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View Full Version : Washington, Monroe and Franklin with my daughters (Alex and Sage), Sept. 9-11, 2010



TrishandAlex
09-13-2010, 04:43 PM
Copied from http://www.trishalexsage.com
Accompanying pictures can be found there.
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Ammonoosuc Ravine Trail, Crawford Path, Mt. Monroe Loop.
About 11 miles roundtrip.

Sage has been asking to climb Mt. Washington for months. She isn't yet ready to ascend New Hampshire's highest mountain in one day, and I'm not sure she could happily do it in two, so I booked a couple of nights at Lakes of the Clouds. I figured we'd hike up to the hut on Day One, ascend Washington on Day Two, and head back to the car on Day Three.

Day One (September 9th) arrived, and we set out on the trail. Mt. Washington's Higher Summit Forecast called for a cold, wet and windy day, so we donned full winter clothing and prepared ourselves for a watery slog to the hut.

The first mile went quickly, albeit all three of us felt as though we were swimming as opposed to walking...

During the second mile, we passed the sad reminder that one does not have to be above treeline to die of hypothermia...

Two hours after leaving the car, we arrived at Gem Pool, that lovely oasis that rests at the bottom of the final (steep!) mile.

We didn't stop long to rest -- it was the kind of day where one needed to keep moving in order to stay warm. We had winter mindsets -- layers, going slowly but steadily, lots of snacks while walking, lots of water. Our clothing did its job, the three of us felt warm and dry all the way up.

Wet slabs!!!

Wet alpine zone!

Wet everything!

Since the Ammonoosuc is sheltered, we didn't feel the wind until that last tenth of exposed mile just before the hut. But that last tenth -- yikes! I felt for anyone trying to hike above treeline. It was NOT a day for a newbie to be out there, unless that newbie was guided. Classic case of the mountains ignoring the calendar summer.

Though our hike up was enjoyable in spite of the weather (there was lots of singing involved), we were happy to reach the hut.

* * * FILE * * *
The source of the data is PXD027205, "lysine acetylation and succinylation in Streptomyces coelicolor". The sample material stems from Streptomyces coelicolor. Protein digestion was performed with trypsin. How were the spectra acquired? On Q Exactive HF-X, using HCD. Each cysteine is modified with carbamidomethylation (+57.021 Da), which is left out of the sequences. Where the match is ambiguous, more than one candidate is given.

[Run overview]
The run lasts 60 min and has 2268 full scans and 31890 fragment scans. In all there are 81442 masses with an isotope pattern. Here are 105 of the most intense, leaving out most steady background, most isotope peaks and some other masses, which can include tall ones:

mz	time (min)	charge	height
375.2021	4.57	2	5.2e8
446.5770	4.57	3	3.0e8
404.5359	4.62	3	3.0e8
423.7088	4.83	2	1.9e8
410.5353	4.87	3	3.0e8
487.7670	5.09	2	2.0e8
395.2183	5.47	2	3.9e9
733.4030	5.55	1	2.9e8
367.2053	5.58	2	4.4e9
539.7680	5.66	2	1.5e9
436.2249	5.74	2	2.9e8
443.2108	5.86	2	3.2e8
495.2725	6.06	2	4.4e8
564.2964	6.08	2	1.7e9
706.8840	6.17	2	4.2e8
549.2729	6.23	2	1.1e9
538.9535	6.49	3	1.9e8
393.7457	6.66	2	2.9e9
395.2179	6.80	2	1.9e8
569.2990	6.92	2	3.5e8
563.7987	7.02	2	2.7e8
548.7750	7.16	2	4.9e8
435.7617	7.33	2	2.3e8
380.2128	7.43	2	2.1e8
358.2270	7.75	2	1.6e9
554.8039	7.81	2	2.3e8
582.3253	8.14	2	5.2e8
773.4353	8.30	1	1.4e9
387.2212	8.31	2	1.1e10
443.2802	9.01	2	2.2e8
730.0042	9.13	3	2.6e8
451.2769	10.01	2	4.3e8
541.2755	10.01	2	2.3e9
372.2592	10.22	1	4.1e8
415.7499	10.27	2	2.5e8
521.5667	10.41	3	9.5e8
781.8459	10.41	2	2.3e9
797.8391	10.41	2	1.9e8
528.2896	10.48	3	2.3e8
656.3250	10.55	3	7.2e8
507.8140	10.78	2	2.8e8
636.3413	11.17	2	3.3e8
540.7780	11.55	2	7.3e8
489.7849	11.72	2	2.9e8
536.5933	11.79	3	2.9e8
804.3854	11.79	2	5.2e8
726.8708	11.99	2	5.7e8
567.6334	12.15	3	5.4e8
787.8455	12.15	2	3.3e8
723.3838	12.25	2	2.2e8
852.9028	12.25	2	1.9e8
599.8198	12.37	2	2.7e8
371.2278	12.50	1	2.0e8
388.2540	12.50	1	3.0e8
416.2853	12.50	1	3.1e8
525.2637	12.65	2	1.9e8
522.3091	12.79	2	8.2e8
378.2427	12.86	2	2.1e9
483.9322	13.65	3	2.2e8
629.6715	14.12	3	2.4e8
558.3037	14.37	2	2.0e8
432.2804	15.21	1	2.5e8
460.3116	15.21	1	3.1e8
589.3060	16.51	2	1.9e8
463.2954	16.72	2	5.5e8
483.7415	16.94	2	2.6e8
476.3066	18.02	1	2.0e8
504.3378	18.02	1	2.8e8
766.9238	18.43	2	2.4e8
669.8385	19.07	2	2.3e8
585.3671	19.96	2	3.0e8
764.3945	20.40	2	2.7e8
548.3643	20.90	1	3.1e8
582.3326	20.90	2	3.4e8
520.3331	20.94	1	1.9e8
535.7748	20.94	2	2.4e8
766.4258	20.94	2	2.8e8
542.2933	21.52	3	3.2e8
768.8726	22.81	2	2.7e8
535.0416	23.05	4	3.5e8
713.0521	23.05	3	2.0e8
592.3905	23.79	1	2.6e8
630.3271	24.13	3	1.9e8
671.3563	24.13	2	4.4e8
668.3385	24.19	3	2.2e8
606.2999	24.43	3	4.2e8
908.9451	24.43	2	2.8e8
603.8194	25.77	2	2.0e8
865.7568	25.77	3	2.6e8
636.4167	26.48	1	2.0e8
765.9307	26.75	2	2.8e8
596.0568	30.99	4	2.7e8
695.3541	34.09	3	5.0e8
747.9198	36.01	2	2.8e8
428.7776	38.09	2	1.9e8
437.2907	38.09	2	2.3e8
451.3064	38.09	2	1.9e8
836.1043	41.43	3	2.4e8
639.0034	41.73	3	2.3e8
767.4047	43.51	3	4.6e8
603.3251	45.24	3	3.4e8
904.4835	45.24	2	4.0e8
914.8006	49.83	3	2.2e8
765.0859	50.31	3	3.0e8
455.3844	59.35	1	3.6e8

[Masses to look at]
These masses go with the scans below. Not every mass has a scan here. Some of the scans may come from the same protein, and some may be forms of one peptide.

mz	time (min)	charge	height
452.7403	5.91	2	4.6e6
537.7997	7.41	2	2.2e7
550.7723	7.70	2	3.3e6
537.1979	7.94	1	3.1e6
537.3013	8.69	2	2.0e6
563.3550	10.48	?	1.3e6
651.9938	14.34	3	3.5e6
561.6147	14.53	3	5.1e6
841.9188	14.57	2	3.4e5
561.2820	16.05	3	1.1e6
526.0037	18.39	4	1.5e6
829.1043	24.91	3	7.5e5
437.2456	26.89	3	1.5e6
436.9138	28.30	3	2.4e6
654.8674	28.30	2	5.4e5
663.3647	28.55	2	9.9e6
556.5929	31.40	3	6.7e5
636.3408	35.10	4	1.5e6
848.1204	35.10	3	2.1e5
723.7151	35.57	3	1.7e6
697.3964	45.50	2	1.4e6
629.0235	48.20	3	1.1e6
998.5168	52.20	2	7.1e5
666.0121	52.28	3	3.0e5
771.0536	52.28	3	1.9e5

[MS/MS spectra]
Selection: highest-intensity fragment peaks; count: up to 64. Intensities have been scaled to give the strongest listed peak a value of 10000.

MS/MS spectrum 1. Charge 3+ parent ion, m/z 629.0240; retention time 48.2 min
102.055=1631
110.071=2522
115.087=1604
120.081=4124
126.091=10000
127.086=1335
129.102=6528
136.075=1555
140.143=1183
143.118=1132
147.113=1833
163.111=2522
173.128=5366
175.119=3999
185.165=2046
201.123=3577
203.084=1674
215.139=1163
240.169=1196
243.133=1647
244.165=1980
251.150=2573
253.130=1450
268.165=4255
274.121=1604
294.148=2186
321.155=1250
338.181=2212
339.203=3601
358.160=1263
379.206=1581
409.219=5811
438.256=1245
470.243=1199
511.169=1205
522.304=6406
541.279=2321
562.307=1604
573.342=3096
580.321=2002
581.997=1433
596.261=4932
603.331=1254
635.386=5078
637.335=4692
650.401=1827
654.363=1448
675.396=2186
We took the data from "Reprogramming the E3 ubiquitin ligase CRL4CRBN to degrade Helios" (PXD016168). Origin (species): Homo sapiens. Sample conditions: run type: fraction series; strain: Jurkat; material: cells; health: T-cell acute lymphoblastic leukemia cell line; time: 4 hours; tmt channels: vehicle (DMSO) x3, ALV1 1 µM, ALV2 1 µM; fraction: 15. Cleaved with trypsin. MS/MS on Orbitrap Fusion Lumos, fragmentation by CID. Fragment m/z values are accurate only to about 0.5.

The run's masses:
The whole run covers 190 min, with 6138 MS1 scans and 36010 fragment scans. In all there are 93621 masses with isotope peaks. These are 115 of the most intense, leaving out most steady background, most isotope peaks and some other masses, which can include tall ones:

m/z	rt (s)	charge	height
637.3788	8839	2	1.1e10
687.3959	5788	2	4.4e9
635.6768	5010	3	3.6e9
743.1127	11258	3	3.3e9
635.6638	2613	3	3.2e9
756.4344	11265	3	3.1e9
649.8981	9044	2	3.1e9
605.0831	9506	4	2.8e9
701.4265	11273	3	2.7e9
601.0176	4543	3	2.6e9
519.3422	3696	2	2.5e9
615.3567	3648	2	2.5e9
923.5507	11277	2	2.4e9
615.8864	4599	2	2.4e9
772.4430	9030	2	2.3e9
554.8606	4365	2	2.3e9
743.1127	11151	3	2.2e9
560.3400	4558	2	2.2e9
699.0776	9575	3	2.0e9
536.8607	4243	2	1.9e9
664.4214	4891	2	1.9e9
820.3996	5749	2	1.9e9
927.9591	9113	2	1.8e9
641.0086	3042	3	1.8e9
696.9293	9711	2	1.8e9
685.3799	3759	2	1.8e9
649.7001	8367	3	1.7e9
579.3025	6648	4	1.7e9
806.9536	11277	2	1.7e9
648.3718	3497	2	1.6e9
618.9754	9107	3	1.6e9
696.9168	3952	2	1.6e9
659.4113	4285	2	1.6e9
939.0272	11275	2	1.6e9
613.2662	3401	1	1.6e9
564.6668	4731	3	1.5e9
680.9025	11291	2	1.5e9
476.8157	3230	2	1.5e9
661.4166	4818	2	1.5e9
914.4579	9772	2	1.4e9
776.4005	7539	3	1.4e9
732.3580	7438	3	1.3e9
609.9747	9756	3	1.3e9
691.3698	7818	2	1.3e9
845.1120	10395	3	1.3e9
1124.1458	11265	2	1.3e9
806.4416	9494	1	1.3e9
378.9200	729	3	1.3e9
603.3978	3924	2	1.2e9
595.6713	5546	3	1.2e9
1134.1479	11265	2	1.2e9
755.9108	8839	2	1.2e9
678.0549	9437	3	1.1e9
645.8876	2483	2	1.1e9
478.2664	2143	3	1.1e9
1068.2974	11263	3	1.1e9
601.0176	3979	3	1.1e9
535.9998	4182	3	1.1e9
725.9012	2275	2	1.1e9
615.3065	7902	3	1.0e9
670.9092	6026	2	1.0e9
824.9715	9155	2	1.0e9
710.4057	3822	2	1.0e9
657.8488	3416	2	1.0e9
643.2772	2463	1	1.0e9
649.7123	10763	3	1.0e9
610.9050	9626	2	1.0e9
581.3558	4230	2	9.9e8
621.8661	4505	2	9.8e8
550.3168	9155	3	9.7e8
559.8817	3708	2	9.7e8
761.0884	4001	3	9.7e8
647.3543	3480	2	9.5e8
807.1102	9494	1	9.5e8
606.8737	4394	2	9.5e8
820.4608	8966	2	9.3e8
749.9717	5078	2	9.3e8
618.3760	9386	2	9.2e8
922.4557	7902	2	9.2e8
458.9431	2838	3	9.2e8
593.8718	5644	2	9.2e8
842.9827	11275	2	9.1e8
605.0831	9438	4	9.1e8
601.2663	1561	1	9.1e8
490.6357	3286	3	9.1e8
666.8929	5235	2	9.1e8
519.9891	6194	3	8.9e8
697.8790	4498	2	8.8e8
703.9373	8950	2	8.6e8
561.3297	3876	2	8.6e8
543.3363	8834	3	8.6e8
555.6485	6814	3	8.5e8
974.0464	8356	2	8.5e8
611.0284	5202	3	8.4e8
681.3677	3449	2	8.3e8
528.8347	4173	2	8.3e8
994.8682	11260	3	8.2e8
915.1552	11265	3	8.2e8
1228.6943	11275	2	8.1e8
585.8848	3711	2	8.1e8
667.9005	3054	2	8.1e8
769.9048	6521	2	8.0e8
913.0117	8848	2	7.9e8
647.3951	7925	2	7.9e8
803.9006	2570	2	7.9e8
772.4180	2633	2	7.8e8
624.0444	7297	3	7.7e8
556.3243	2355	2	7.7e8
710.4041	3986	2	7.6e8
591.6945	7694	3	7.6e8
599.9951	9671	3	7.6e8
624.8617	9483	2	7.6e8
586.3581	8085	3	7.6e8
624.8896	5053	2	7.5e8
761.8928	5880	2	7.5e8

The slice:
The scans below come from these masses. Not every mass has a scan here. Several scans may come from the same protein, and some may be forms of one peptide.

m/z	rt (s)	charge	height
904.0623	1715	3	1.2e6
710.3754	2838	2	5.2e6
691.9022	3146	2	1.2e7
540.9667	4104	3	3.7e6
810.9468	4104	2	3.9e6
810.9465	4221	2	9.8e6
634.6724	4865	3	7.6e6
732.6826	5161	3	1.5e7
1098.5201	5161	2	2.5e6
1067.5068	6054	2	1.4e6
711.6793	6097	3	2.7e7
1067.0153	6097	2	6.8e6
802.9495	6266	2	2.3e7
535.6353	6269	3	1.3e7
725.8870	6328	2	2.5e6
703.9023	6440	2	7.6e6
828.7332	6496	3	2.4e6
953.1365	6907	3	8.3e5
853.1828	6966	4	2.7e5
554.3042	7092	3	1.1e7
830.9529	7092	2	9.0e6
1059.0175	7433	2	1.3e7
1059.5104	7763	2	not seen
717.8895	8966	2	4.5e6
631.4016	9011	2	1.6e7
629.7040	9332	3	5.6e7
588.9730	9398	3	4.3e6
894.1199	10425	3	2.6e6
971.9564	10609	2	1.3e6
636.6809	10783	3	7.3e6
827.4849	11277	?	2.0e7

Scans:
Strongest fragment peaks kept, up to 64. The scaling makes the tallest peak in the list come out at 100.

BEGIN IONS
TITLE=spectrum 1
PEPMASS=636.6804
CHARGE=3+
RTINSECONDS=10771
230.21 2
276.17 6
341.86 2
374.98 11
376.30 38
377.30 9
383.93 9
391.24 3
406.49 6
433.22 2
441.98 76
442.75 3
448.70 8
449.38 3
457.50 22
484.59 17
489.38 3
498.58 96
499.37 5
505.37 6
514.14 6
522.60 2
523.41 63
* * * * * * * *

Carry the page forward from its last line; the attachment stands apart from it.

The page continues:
We walked into the hut and saw that quite a few people had ventured out unprepared. The hut croo seemed to have their hands full taking care of hypothermic hikers. One of the ladies eyed us as we entered and asked me if we needed any dry clothing. I assured her we were fine, then the girls and I stripped off our wet outer layers, changed our socks, and settled in for the evening.

The next morning we awoke to more of the same. Well, almost the same -- at least there wasn't any steady, cold, pouring rain. After checking the forecast and double-checking the hours of the summit buildings, we donned another multitude of dry layers, put on our rain and winter shells, and ventured forth.

The "Beware" sign...

This picture sums up our views for the day...

Up toward the summit buildings, which are there in the fog somewhere...

...and, we made it! Sage was so happy and proud of herself.

Everything was enveloped in cloud.

We entered the snack area and the girls devoured a couple of whoopie pies while I checked our layers. We were all dry except for our gloves. Sage's hands run hot, so I wasn't concerned about her. Alex, however, has a problem with her fingers going numb very quickly. I decided to give her one of my dry glove layers and buy extra hand warmers at the gift shop, just in case. On the way back down, her hands did get cold, but by wiggling her fingers she was able to stay relatively comfortable.

We saw only two groups of people on the way back to the hut -- a man with two boys who were probably about 12 and 9 years old (they looked well-prepared and all three were going strong) and a couple, also well-prepared and looking well. This was not a day for beginners, and I wasn't surprised that we had the trail mostly to ourselves on the way back.

Here we are near one of the Lakes...it's in the photo somewhere...